We hung all of our recently painted cabinet doors this past weekend and are here to share lots of photos. We must have adjusted quickly to the new look, because when I was searching through my files to find a before photo to share with you, I was stunned at the wood-riddled kitchen we were living with for so long. Yes, it’s hard to believe that two weeks ago, our kitchen looked like this:
And now it looks like this:
Ahhhh, the magic of paint–and removing our really low microwave and the surrounding cabinets helped, too. In this post, we discussed our paint scheme, but as a refresher we went with Valspar’s Four winds for the upper cabinets and Valspar’s Green-Gray Linen for the base cabinets and pantry.
This wasn’t our first cabinet-painting rodeo. We actually did it twice in our last house. The first time we used Benjamin Moore’s Advance line, the second time (when we decided to paint our base cabinets navy) we used BM’s Aura line and this time we used Valspar. To rate them all, I probably liked the Aura line and this Valspar paint equally. Tie for first! They are both lo-VOC. We actually painted all the cabinets in our basement this time and the smell didn’t hit you or anything, but it was there. The paint went on like a dream. We actually could have gotten away with one coat, but did 2 for good measure. It was amazing. So thick and creamy. I actually didn’t love the Advance line at all. The 8 hour re-coat time and the fact that it took 4 coats after 2 coats of primer turned me off of it. Although the finish was nice, I don’t think it was worth it personally.
This painting experience was a lot more favorable all around thanks to our paint sprayer. I rolled and brushed the cabinet boxes and then used the sprayer (we’re convinced–the best paint sprayer in the world!) for the doors. As for the process:
1. Scrubbed all the cabinets with soap and water. Wood grain hides a lot of dirt. Disgusting.
2. Wipe down all the cabinets with TSP.
3. Everything (doors and boxes) gets a coat of primer. We like Zinsser Bull’s Eye Zero Primer.
4. Start painting. For the doors, we like to do the backs first, so if there are any drips during the painting process, we can catch them, correct them and the fronts which are painted last will be pristine. We didn’t have any drips, but there was an incident where I didn’t realize the tarp had blown up onto a cabinet door smearing paint on the not-yet-painted front. Once I flipped it over, I sanded it lightly and that was that.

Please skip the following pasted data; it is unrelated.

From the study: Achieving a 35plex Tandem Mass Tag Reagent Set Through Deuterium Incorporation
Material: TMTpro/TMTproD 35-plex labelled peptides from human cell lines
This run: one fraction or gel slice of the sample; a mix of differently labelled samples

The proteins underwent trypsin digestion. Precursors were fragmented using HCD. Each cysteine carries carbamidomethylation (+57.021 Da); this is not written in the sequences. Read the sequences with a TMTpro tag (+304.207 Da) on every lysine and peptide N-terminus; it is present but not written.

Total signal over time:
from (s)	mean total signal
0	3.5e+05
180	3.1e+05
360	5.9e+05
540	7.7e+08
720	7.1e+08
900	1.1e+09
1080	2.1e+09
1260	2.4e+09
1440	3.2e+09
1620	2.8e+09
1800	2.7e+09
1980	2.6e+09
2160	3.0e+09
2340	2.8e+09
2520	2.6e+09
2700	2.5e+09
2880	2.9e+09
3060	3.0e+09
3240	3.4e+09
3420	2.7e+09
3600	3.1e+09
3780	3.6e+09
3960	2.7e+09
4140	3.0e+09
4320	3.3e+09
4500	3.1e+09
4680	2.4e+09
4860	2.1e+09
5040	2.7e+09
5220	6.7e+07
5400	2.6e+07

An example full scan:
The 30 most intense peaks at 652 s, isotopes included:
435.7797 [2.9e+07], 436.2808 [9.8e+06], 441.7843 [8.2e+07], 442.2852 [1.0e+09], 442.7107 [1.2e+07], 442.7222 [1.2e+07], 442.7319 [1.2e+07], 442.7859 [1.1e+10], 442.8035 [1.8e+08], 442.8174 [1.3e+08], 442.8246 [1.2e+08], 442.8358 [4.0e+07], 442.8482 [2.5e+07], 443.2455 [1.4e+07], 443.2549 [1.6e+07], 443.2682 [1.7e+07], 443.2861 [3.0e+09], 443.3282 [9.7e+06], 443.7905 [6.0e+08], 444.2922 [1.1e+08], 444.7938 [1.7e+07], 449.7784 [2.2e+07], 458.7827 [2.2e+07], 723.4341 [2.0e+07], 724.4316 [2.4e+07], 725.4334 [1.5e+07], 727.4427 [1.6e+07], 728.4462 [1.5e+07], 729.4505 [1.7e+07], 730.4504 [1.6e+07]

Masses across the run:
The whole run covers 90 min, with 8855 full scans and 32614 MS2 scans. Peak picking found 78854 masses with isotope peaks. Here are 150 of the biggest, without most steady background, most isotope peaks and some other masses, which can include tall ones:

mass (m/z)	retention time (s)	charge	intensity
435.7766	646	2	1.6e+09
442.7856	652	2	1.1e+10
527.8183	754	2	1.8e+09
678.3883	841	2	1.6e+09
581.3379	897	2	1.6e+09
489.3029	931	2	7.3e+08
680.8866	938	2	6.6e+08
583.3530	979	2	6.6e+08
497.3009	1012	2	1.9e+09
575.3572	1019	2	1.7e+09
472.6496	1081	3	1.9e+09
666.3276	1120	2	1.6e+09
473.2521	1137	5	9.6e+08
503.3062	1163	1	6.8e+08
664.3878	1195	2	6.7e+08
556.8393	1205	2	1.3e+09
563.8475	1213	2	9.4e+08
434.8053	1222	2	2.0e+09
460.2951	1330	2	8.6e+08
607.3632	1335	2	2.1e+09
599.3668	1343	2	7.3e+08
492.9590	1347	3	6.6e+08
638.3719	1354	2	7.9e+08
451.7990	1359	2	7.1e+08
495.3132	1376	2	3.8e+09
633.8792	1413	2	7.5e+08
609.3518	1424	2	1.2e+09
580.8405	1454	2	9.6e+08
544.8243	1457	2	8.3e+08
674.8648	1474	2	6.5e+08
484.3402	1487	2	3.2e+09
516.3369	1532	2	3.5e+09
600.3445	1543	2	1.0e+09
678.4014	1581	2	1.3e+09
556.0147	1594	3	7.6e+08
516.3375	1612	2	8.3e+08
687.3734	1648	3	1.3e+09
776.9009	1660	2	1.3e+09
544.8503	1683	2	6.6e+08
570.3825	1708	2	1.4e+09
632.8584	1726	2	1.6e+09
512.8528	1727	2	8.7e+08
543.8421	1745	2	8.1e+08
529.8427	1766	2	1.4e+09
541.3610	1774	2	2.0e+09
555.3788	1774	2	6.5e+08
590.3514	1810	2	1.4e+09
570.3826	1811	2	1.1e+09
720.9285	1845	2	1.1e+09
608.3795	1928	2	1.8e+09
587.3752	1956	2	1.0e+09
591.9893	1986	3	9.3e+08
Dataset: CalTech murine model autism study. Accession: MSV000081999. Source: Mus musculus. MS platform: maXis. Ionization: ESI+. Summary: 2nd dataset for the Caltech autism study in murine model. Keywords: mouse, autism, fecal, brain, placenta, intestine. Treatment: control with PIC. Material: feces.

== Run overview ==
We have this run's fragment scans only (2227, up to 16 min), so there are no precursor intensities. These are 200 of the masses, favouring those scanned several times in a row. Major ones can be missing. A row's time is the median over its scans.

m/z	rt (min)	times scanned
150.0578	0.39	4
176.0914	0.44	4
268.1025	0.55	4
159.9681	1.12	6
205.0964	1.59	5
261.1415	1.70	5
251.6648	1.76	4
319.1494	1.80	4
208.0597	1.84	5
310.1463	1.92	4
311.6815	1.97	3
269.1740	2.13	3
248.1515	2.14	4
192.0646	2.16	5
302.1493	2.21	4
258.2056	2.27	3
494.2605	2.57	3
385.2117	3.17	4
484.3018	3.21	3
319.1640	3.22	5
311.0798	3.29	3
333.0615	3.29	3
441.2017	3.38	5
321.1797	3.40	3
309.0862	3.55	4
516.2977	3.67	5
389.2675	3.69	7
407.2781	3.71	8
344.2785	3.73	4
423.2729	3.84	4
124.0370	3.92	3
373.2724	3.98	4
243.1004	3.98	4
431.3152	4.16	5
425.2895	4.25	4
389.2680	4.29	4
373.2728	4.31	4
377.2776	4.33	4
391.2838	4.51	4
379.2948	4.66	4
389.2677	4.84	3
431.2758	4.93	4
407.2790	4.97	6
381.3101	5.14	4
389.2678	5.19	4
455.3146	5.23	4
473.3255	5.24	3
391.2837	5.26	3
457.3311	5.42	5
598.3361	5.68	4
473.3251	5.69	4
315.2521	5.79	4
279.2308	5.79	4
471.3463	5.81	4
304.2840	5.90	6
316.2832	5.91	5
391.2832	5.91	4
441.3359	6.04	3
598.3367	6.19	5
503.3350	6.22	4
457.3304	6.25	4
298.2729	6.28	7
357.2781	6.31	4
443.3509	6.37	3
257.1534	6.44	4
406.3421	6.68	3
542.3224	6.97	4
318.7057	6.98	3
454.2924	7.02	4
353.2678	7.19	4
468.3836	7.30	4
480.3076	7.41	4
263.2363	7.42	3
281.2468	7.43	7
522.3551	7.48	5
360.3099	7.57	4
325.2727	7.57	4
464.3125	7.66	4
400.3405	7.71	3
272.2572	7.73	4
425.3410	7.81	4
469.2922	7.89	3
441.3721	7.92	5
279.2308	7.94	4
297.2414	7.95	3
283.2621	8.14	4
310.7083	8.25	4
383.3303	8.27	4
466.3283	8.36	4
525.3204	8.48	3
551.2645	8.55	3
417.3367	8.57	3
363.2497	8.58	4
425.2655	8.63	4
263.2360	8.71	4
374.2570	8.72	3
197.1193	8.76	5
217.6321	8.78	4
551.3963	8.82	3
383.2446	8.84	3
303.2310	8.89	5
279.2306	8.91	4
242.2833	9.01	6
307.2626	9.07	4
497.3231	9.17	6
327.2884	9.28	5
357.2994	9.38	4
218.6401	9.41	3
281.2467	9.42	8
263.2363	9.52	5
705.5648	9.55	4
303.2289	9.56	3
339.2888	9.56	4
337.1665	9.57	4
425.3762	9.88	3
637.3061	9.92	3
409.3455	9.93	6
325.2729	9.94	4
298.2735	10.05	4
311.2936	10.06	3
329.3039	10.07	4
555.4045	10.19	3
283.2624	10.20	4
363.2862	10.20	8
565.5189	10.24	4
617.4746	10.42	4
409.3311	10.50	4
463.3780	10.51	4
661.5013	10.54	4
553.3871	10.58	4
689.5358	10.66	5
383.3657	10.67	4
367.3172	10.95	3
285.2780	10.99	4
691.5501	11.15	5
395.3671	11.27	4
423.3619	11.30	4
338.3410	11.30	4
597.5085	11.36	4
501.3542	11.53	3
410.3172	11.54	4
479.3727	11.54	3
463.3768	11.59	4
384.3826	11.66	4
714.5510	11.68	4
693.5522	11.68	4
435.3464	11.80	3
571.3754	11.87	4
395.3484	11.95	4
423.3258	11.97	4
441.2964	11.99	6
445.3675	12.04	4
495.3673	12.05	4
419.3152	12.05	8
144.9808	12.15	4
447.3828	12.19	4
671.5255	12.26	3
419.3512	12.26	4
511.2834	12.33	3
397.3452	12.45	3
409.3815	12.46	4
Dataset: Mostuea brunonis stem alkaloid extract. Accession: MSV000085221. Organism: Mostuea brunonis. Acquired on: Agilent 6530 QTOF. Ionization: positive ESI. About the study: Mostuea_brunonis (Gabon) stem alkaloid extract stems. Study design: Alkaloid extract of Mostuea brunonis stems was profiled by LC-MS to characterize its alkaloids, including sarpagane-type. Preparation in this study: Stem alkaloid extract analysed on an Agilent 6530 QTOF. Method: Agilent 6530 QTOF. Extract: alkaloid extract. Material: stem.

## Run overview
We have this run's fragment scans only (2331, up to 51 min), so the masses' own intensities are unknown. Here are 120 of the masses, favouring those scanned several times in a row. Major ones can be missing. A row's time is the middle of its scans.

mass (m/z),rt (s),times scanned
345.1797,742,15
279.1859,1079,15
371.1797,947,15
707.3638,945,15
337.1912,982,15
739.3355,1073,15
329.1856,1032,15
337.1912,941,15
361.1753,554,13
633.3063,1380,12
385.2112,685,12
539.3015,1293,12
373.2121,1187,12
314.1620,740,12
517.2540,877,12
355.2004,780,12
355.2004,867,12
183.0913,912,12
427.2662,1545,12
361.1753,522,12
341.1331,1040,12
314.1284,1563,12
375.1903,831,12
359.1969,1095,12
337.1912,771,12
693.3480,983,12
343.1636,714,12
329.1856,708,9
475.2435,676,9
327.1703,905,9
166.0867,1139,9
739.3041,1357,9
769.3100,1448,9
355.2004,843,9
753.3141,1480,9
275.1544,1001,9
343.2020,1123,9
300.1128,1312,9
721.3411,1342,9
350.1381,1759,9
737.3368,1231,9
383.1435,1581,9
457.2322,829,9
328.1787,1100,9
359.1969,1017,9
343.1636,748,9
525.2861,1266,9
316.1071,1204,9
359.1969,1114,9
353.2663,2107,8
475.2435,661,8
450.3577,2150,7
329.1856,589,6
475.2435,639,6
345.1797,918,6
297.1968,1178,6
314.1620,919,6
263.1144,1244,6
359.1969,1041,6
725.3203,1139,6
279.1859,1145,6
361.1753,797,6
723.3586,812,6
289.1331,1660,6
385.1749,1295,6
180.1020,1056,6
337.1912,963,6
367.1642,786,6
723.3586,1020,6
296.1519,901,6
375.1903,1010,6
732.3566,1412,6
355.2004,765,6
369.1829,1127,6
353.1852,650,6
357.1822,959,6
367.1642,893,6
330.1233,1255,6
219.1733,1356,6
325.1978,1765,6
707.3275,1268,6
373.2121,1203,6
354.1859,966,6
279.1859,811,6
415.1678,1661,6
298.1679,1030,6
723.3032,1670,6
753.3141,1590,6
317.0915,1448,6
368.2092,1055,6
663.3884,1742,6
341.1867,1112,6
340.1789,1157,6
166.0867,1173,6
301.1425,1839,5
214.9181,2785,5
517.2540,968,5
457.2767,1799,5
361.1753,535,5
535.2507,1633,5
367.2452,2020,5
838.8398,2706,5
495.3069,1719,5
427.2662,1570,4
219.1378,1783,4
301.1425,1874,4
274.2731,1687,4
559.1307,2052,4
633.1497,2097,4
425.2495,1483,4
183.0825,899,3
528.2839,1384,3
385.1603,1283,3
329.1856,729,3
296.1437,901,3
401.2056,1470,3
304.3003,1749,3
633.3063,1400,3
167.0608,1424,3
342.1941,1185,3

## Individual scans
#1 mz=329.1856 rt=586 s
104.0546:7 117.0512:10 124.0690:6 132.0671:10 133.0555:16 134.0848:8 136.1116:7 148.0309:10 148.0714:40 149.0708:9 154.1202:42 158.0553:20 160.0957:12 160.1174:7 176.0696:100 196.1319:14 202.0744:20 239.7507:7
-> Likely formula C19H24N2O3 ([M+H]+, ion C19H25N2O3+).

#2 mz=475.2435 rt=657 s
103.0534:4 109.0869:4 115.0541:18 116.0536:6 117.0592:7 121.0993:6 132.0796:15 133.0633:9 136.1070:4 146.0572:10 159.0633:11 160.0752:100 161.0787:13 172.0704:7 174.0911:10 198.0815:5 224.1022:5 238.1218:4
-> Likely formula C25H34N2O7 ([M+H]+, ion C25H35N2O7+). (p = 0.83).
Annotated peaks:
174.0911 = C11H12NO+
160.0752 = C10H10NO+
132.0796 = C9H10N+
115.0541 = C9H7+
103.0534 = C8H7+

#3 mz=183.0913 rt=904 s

5. Let dry a few days before reattaching. The doors were ready to re-coat in 2 hours and we did two coats. We waited 24 hours to flip from backs to front.
Last time, we dragged every paint can we had in the garage to make little stands for the doors to sit on so they were slightly raised as to not stick to the tarp. Considering we had over 40 doors to paint this time, we didn’t have enough paint cans and even if we did, carrying them all to the basement didn’t sound very fun. We looked into these painting pyramids, but around $6 for 10–pass. And then I thought Dixie cups! $4 for 200 and they worked perfectly.
With fresh paint on the cabinets, we were eager to upgrade our barstools, too. I sold our old ones on Craigslist for $50 quick and ordered these ones from Wayfair. We love the white mango wood seats and black iron bases–really chic! We are missing the foot rests all the way around the stools, and the swivel. It’s a weird thing to miss–(haha!) but, I am sure we’ll get used to it. We have already received so many compliments on them.
Everything is so fresh now and looks so much larger. The only downside is, with paint, our cabinet imperfections are a lot more visible to us. That door that doesn’t close all the way. The cracks in almost every door. We noticed during the process how many actual chunks are missing from drawers. It’s bizarre and astonishing! Even though the wood grain hid all those things, we don’t regret painting them at all. We’re currently saving up for a complete kitchen overhaul, so this project was to tide us over until we get to that point–we’re hoping next year.
In the meantime, we’re just waiting for our new hardware to get here (any day now!) to really enjoy our “new” kitchen.
Ps. We installed the new dining room fixture over the weekend, too! Pictures tomorrow!
I’m just wondering which specific valspar product you used to paint your cabinets? Thanks!
I love the cups to prop up the doors. Genius! I have been using paint cans, too, but our master bath has too many cabinet doors.